Advances in WES showed that approximately 10% of sporadic severe cases of CCDs are caused by de novo mutations. Multiple studies suggested that de novo mutations in DES lead to severe cardiac arrests in childhood1, 7. Age of disease onset and rate of progression depend on the type of inheritance and mutation site27. Compound heterozygosity for two autosomal recessive mutations A360P and N393I was detected in three out of four siblings characterized by childhood-onset aggressive course of cardiac and skeletal myopathy while neither of these two mutations was pathogenic in other family members. The children developed complete atrioventricular conduction block requiring a permanent pacemaker at 2, 9 and 10 years of age. The three siblings showed progressive muscle weakness and atrophy with swallowing and breathing difficulties in their early twenties. Several years later, the two older siblings died of progressive fibrosis of the cardiac conduction system and cardiomyopathy. The surviving one developed congestive heart failure secondary to restrictive cardiomyopathy. Their tissue examinations showed intracytoplasmic accumulation of amorphous DES distributed subsarcolemmally28. In another family with A120D mutation, three out of four siblings died from SCD as teenagers. The alive 34-year-old sister presented with atrial flutter, dilated atria and variable atrioventricular conduction caused by some polymorphic premature ventricular contractions (PVCs). The patient received an implantable cardioverter defibrillator. Her three cousins, all aged 13, also perished suddenly. The lack of DES staining within the intercalated disc and significant cytoplasmic aggregation development were discovered in ventricular tissue slices29.

The genetic test results of these young patients were suggestive of a hidden molecular diagnosis of desminopathies. In addition, the correlation between the patient’s symptoms and the known involvements of DES in the heart shows the effect of the mutation on protein function24, 25, 26, 27, 28, 29. DES is predicted to have a high pathogenic effect in CVDs since it is enriched at the level of intercalated discs in cardiac muscle and acts as a basis for a mechano-chemical signalling between various compartments to maintain a highly organized dynamic muscle network1.

Our findings strengthen the genetic aetiology for desminopathies as well as CVDs during infancy. Given that the 1B helical domain clusters various desminopathy-causing mutations (including frameshift, splice site, deletion and missense ones) which express variety of different cardiomyopathies with arrhythmias or conduction disorders, the functional importance of the specific topological domain seems to be intolerant to genetic variation1, 2, 6, 30. Therefore, as an intriguing candidate, DES gene must be screened in congenital CVD probands because a timely patient management may prevent disease progressions.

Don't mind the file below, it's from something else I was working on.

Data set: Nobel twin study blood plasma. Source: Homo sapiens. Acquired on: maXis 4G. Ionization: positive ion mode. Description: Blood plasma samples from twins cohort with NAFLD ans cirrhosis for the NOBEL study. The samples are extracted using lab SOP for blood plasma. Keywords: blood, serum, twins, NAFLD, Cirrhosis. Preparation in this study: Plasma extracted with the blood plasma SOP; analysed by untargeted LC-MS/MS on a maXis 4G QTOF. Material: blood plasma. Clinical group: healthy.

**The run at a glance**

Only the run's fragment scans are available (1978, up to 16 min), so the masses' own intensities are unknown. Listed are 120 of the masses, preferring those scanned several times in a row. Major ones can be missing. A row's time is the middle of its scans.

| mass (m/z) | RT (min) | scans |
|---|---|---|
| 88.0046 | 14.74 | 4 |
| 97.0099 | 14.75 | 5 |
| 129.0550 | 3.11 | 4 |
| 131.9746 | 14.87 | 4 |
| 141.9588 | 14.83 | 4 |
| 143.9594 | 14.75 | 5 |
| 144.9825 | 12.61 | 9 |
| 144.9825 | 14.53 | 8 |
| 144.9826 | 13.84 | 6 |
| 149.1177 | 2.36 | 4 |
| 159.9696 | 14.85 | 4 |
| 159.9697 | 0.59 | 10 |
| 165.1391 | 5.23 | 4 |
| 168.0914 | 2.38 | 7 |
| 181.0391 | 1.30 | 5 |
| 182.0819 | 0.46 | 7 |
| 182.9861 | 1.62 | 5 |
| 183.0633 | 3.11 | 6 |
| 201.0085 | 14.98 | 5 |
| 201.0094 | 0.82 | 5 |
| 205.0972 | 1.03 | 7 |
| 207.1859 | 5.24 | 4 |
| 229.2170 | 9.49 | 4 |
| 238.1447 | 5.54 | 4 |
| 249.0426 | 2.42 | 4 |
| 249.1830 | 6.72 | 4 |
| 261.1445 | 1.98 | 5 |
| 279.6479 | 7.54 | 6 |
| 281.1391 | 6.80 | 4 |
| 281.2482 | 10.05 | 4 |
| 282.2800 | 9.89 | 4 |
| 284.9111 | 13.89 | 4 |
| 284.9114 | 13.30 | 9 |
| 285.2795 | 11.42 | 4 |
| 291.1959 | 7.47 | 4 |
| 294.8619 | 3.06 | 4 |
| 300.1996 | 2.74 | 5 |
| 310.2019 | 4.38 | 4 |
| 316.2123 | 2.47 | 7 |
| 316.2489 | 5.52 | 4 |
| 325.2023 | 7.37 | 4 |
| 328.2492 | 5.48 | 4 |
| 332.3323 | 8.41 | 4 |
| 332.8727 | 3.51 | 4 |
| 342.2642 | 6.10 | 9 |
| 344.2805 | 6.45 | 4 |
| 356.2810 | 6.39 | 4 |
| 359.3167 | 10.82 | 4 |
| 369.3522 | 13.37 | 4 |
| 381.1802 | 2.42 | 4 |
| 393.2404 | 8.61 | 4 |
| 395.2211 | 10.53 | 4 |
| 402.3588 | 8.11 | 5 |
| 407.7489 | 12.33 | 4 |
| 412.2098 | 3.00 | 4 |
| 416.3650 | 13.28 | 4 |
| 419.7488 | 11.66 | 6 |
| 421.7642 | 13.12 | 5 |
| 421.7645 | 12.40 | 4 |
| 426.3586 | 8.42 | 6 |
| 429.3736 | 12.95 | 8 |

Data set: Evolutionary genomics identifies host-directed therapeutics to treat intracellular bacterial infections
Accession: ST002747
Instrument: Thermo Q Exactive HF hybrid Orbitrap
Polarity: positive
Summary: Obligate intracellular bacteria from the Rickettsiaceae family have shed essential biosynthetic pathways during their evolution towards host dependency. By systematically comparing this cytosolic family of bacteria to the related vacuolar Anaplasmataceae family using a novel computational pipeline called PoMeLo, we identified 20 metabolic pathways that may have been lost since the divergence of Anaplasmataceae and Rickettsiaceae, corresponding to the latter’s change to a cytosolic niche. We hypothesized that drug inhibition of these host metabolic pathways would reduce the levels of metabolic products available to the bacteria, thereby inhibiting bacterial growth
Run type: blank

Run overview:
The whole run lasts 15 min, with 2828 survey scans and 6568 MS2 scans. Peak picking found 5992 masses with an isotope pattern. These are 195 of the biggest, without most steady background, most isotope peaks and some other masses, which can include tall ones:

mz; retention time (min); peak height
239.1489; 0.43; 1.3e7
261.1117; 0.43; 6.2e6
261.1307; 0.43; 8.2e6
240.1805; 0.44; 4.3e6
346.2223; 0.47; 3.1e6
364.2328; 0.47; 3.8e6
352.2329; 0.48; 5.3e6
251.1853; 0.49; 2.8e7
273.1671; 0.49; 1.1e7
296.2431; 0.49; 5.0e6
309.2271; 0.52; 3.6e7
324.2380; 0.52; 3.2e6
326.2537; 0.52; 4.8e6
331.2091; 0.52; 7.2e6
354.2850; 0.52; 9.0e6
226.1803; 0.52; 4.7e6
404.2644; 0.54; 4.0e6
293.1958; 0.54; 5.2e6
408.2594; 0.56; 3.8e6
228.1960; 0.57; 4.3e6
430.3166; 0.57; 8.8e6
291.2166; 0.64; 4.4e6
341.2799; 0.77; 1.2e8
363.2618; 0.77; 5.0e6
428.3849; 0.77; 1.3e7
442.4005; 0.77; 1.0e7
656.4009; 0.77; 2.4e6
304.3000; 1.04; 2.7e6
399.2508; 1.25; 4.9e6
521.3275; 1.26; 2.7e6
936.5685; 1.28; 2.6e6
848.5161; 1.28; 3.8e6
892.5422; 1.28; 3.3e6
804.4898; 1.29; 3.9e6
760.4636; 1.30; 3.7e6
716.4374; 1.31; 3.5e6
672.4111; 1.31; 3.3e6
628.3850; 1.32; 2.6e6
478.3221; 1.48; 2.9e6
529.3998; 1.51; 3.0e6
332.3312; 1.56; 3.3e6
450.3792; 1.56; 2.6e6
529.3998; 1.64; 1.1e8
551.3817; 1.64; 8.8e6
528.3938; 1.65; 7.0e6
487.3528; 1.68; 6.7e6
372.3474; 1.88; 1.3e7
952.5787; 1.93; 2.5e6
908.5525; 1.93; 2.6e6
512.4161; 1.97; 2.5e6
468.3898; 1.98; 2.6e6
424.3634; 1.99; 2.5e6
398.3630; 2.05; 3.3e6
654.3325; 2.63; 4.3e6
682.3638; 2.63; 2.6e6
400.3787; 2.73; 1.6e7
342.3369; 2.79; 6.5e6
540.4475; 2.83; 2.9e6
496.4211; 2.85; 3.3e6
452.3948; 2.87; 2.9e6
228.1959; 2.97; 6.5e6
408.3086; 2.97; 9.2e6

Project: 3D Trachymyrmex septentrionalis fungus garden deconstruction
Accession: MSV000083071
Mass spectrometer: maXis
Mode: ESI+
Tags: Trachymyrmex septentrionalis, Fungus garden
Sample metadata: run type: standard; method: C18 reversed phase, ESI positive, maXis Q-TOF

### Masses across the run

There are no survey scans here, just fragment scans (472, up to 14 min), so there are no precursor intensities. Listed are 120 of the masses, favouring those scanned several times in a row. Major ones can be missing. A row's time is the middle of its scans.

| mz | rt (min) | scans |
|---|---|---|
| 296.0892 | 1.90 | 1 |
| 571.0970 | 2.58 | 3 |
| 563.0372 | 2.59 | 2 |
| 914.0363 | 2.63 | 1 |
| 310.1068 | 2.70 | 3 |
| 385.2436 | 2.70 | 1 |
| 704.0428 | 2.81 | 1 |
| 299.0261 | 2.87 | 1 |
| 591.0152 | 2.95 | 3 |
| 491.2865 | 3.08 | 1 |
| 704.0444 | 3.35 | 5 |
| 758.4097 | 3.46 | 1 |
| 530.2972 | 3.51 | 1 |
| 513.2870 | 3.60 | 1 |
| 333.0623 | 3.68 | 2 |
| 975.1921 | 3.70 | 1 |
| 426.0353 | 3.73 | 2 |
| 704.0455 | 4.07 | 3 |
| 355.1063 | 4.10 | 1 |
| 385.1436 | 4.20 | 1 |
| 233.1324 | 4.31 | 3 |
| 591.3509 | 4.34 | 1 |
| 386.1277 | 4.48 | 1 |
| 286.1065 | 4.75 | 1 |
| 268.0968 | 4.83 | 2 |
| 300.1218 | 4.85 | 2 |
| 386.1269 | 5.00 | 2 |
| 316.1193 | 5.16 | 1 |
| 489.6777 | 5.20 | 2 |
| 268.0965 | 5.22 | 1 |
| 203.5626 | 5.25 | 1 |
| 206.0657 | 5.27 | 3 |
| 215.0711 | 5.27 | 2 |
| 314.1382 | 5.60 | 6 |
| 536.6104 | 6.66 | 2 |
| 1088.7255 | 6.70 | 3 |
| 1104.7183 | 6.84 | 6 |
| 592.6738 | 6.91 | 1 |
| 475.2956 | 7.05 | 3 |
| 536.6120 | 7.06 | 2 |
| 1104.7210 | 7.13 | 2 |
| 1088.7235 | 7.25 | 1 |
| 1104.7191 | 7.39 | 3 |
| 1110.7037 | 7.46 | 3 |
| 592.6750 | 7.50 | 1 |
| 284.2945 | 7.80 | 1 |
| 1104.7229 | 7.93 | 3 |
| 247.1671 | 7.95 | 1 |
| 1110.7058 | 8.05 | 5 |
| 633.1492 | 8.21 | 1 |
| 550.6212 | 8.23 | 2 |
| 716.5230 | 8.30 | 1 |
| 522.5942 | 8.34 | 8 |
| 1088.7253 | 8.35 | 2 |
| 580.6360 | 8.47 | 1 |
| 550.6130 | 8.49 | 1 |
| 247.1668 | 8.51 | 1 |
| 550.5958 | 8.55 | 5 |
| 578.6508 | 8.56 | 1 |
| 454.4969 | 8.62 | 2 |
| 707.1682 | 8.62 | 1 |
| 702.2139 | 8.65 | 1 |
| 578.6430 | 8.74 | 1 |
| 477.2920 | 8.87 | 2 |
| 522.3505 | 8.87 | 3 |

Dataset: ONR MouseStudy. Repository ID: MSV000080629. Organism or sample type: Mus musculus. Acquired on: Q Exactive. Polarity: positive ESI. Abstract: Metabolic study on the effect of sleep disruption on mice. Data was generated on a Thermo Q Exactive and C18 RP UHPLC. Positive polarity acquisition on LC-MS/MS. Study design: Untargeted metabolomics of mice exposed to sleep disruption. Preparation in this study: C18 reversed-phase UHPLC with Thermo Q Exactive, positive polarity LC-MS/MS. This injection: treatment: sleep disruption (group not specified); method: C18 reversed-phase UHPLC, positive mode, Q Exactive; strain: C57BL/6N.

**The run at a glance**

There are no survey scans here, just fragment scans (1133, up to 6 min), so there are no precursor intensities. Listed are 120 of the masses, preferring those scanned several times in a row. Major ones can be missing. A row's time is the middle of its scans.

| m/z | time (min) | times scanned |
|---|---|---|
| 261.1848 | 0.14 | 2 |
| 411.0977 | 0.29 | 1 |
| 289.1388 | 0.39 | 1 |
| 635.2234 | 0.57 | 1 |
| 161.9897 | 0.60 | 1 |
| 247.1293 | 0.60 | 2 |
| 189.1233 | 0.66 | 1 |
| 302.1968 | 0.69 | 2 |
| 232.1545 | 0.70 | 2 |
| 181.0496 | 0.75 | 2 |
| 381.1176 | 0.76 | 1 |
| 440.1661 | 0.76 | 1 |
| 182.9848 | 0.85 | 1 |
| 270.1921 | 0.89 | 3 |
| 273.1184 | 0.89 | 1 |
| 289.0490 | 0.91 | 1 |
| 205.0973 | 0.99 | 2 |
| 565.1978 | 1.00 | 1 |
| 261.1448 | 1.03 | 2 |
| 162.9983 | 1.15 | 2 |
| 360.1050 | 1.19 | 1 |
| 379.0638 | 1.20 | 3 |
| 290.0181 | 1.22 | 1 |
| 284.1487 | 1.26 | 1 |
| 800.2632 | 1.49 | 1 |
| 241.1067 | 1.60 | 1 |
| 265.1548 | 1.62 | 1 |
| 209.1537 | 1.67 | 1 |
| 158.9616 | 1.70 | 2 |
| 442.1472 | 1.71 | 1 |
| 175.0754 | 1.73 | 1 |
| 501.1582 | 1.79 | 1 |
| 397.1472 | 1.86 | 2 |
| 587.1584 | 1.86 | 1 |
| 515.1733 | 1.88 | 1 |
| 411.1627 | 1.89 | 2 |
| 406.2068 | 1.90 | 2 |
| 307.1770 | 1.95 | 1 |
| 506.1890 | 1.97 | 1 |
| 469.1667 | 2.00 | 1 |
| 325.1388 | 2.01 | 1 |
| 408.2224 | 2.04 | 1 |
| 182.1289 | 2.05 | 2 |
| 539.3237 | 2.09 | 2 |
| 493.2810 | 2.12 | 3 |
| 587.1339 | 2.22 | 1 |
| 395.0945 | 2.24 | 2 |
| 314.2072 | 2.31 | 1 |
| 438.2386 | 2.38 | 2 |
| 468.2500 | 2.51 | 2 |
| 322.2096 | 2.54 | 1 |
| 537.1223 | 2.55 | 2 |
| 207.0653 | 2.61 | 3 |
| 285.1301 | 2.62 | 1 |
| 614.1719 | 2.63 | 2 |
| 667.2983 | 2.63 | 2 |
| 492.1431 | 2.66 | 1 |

Our study herein reports on the family of a newborn girl with multiple clinical cardiac and pulmonary presentations diagnosed with desminopathy as the patient carries a frameshift mutation p.E246VfsTer4 in DES gene. The report strengthens the genetic aetiology for desminopathy and highlights the need of screening an intriguing candidate, the DES gene in congenital cardiovascular probands.


CVD: cardiovascular disease, NGS: next-generation sequencing, SCD: sudden cardiac death, WES: whole exome sequencing


This research is funded by Vietnam National Foundation for Science and Technology Development (NAFOSTED) under grant number 106-YS.01-2016.39. We would also like to thank Truong Nhat Vi and Nguyen Minh Tri Viet for the contribution in this work.

Author’s contributions

Nguyen Thi Huynh Nga and Nguyen Minh Hiep wrote the manuscript. Bui Chi Bao, Nguyen Thi Huynh Nga and Nguyen Minh Hiep designed the study, analyzed and interpreted the data. Bui Chi Bao, Nguyen Vuong Thao Vy and Nguyen Manh Cong performed the experiments. All authors approved the final manuscript.


This research is funded by Vietnam National Foundation for Science and Technology Development (NAFOSTED) under grant number 106-YS.01-2016.39.

Availability of data and materials

All data generated or analysed during this study are included in this published article.

Ethics approval and consent to participate

Procedures were reviewed and approved by the Ethical Committee of the University of Medicine and Pharmacy, Ho Chi Minh, Viet Nam. Participant’s parents were consenting to including the research methods involved.

Consent for publication

The work described has not been published before, it is not under consideration for publication anywhere else, its publication has been approved by all co-authors as well as by the responsible authorities at the institute where the work has been carried out. The publisher will not be held legally responsible should there be any claims for compensation.

Competing interests

The authors declare that they have no competing interests.